Max Domi Could Help Fix The Anaheim Ducks Identity Crisis

Max Domi #13 of the Montreal Canadiens (Photo by Claus Andersen/Getty Images)
Max Domi #13 of the Montreal Canadiens (Photo by Claus Andersen/Getty Images) /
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Anaheim Ducks
Max Domi #13 of the Montreal Canadiens (Photo by Minas Panagiotakis/Getty Images) /

Domi’s Play On The Edge, Makes Him A Duck At Heart

Given the likely low price tag for a player who is slightly more productive than the Anaheim Ducks very own Rickard Rakell (not a stylistic comparison, just a note on each players career production rates), the Ducks should consider getting involved in some sort of trade talk at the very least. At face value, Domi would seem destined to be a Duck.

A quick skater, Domi exhibits a key attribute that GM Bob Murray seems to be looking for from his recent acquisitions. He also plays on the edge of the rules which can often lead him to be penalized heavily. Though it should be noted that he halved his penalty minutes taken this past season— perhaps in part a reason why his production also wavered.

Playing on the edge has been a trademark of the Anaheim Ducks team for over a decade. Ryan Getzlaf, and Corey Perry, were masters of the art. Without Perry, the team has seemingly lost its identity. Domi might be a way to get that Big Bad Ducks identity back. Let’s be honest with ourselves here: we hated the penalties, but we loved how much of a pest Perry was.

Every one of misses prime-aged Perry accidentally-on-purpose falling onto every goaltender he came near. Domi doesn’t quite have the elegance to steal sticks off players or squirt water in gloves, but he does enough that Ducks fans would instantly love him. If he could score at 70-point per season pace, we might just erect a statue in his honor.

Perhaps something that Murray would also enjoy is that Domi has some versatility to his game. While a natural center who does his best work at the pivot, Domi can also make plays off of the wing. This can provide some options for the coaching staff during game time, and for the GM himself when it comes to player acquisition and team building.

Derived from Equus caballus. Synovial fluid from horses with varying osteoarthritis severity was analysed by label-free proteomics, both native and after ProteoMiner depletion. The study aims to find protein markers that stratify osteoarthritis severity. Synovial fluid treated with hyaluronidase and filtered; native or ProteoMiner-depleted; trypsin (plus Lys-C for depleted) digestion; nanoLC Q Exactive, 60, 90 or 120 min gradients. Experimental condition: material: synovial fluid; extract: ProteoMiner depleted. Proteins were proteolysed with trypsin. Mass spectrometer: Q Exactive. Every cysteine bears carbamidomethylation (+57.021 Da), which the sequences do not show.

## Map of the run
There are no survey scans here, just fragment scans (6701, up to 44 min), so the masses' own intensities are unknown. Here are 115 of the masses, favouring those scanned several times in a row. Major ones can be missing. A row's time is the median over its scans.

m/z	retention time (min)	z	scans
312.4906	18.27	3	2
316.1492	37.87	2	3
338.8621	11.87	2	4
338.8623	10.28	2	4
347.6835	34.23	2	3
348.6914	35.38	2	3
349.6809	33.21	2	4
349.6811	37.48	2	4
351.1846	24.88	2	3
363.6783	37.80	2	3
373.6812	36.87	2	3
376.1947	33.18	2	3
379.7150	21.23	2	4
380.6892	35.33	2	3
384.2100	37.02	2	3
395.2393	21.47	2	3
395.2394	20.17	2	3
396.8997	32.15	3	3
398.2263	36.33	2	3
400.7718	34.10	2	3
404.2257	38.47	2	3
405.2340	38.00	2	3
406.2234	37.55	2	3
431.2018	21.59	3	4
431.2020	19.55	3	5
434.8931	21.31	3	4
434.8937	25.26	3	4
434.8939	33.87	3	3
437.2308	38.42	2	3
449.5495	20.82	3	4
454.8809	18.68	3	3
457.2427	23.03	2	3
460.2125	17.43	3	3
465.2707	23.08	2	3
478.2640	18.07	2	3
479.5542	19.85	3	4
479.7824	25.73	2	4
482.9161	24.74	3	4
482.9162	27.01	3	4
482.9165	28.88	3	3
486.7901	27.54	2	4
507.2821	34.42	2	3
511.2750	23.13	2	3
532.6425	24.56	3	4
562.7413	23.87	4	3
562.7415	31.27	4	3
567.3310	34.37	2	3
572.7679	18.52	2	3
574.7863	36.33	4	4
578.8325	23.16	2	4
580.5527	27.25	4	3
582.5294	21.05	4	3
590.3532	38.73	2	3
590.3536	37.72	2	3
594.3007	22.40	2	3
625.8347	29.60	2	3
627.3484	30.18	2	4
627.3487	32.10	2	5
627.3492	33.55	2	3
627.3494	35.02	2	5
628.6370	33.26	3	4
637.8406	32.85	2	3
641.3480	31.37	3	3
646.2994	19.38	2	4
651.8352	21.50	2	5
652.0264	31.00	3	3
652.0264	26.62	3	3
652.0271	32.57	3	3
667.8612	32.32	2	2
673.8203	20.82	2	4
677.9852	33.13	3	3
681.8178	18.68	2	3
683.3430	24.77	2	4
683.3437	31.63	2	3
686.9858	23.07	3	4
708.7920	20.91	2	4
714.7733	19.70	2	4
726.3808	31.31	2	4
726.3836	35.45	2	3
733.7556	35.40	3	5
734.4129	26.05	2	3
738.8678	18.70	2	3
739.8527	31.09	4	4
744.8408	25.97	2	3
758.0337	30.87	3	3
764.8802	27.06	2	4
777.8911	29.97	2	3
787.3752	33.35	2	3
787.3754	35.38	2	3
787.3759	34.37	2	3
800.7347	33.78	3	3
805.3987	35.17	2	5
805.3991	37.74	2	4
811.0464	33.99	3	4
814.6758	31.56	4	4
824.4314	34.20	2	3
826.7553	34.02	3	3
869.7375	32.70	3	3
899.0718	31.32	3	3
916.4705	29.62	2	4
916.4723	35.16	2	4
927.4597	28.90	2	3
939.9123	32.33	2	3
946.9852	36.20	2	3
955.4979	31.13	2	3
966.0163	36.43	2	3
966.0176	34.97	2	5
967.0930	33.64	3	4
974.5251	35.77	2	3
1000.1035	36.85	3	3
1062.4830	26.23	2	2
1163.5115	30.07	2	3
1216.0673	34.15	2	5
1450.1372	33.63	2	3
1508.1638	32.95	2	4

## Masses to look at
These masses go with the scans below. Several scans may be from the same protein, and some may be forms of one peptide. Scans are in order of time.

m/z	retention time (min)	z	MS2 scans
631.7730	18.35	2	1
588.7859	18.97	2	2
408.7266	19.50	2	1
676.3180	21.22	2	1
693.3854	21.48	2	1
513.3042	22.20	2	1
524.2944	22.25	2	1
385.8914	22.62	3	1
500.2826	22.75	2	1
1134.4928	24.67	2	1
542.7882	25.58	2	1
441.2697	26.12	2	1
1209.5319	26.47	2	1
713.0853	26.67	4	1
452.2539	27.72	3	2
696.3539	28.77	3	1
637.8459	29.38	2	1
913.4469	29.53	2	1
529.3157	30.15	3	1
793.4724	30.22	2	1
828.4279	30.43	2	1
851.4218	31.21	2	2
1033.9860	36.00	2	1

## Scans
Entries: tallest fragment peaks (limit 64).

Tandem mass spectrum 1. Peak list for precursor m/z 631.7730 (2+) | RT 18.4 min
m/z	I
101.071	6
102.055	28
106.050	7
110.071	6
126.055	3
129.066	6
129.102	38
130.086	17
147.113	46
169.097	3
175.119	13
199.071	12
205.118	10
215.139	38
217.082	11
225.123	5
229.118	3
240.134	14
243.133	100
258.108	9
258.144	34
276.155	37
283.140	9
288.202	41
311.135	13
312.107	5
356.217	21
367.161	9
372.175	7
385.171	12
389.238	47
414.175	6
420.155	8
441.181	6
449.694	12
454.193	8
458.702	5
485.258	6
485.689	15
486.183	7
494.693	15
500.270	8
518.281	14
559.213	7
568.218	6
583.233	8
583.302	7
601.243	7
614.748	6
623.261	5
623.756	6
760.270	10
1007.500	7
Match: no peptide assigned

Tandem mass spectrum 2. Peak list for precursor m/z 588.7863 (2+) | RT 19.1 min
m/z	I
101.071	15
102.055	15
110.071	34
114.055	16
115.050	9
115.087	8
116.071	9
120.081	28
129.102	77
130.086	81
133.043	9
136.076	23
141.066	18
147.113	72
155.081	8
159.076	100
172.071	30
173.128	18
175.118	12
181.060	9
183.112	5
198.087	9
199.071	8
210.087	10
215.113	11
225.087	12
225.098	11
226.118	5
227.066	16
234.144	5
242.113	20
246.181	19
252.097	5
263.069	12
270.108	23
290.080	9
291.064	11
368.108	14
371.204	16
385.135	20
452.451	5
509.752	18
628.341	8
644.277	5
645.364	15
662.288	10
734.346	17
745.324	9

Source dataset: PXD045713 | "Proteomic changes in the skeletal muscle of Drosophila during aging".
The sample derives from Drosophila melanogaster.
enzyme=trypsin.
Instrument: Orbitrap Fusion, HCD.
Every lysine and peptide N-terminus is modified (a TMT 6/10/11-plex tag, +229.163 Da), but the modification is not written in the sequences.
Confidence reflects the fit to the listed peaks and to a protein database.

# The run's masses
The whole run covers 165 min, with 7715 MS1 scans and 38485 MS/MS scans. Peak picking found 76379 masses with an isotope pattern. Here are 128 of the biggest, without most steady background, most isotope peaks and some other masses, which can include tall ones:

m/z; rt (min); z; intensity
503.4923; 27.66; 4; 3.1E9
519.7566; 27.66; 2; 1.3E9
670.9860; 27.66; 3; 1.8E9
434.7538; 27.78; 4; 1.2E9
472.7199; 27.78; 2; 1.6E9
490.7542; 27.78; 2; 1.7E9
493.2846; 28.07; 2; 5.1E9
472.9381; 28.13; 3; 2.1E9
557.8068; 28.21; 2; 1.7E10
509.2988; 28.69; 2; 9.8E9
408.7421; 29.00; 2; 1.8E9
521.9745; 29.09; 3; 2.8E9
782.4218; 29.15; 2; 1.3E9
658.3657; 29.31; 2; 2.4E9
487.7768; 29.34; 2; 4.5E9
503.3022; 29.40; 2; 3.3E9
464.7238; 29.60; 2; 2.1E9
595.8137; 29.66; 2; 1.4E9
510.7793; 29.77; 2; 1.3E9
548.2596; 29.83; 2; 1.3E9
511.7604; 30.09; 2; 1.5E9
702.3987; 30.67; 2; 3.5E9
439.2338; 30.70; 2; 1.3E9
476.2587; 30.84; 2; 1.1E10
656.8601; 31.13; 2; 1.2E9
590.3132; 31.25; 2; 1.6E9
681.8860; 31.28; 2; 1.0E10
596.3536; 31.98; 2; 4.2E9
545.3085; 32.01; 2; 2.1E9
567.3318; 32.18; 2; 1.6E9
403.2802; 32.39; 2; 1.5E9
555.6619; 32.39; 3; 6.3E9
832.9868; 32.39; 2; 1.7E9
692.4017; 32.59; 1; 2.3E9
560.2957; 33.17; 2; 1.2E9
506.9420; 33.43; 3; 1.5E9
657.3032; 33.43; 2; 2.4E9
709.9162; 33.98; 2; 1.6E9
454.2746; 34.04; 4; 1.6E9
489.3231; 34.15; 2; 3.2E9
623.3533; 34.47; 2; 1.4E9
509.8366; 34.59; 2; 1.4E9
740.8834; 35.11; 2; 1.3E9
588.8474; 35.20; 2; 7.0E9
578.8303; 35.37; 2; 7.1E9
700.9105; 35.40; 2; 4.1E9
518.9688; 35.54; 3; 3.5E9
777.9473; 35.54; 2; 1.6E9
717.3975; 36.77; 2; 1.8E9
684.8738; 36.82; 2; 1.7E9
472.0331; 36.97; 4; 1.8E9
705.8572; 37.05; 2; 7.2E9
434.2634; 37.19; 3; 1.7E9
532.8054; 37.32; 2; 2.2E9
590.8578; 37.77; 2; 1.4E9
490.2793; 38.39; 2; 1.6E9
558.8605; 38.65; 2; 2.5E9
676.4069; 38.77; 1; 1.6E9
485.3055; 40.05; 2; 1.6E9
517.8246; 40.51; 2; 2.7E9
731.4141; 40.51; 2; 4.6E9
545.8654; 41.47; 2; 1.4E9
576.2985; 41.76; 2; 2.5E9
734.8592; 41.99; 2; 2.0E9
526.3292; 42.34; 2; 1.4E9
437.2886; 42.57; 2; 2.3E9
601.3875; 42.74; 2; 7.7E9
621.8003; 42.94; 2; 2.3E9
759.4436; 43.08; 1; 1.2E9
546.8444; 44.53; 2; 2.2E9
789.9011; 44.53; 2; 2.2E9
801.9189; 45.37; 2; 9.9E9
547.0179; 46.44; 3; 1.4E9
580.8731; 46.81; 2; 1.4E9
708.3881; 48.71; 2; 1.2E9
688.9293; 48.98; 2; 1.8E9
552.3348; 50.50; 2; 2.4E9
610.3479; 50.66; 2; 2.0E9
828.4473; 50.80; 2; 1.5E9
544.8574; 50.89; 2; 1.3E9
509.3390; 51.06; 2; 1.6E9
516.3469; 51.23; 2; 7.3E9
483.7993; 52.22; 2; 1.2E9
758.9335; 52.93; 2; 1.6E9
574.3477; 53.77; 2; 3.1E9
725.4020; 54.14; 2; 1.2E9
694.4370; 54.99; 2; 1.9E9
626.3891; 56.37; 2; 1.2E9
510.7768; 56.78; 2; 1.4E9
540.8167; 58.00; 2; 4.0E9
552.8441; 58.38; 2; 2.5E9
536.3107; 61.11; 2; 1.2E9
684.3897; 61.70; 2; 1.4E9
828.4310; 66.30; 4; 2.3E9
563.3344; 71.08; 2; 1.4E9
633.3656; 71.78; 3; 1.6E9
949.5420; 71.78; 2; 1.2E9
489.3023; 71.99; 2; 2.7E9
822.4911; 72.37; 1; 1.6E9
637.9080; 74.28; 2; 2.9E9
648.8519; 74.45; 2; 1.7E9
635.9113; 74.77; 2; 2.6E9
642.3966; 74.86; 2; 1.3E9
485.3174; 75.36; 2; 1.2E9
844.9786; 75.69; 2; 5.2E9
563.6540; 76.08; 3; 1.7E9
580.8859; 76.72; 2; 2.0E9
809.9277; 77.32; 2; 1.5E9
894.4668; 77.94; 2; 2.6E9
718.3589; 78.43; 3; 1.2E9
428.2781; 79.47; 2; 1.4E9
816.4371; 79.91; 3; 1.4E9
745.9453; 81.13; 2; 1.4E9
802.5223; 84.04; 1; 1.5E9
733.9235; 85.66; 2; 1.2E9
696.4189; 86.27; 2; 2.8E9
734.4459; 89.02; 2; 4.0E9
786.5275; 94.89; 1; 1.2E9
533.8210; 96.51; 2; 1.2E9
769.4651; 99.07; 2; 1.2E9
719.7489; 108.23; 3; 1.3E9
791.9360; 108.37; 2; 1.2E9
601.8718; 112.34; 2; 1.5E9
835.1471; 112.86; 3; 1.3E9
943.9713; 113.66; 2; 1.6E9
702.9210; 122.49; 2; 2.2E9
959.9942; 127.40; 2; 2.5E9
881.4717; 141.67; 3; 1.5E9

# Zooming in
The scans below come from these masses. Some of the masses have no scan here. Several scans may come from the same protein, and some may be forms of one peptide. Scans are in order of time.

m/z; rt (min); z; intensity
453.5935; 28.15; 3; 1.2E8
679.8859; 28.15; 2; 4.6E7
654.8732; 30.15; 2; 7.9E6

It’s also worth noting that while Domi has that 70-point upside under his belt, another five years of 45-point pace would be sufficient to eclipse the Ducks current middle-6 player group.

"“We prefer Max Domi at centre. His production has been decent but he’s been shooting at the net a lot less this season. He likes to make plays more than shoot on goal. We put him on the wing sometimes in the playoffs because the other centres were playing very well.” –Claude Julien"

It worked somewhat for the Montreal Canadien’s coach, and could easily work here as well. The “negative” part of the Julien’s comment regarding shooting the puck is potentially one that the Ducks have heard before. Cough-Getzlaf-cough. That isn’t necessarily an issue depending on who he is partnered with.

The Anaheim Ducks, at present, don’t have a genuine sniper, though they do have some volume shooters. It would seem that someone like Jakob Silfverberg could be a good foil for Domi as he enters into the team. Silfverberg may not have the best shot in the world, but he certainly likes to get it off on net. Silfverberg also has the defensive chops to help out Domi who is not particularly strong in that area.

It is absolutely something Domi needs to improve on, but that can take time. Silfverberg provides support for him to do it. Rickard Rakell can also provide some defensive support as a two-way player. Perhaps more importantly though would be providing Rakell with a quick skater to pass him the puck. It may go some way to opening up his offensive game that has gone missing these past couple years.

Another factor the Ducks could consider is their own prospect, Benoit-Oliver Groulx. Another son of a former professional player, Groulx plays a not dissimilar game to Domi and it might be interesting to watch two balls of energy bouncing around the ice together. Groulx may have a little more defensive upside than Domi, however, Domi is the quicker skater with a perhaps higher offensive upside.

For instance, Groulx, when playing with the highly touted Filip Zadina in junior hockey, was very adept at creating defensive zone exits and passing the puck to Zadina who would enter the offensive zone with it. The Anaheim Ducks could easily see a similar scenario in the NHL with Groulz working on his defensive craft to stimy the opposition’s offense, before driving the puck to Domi who would use his speed to push the puck forward. At the very least, it’s an interesting thought to consider as the team embarks upon a new era of development.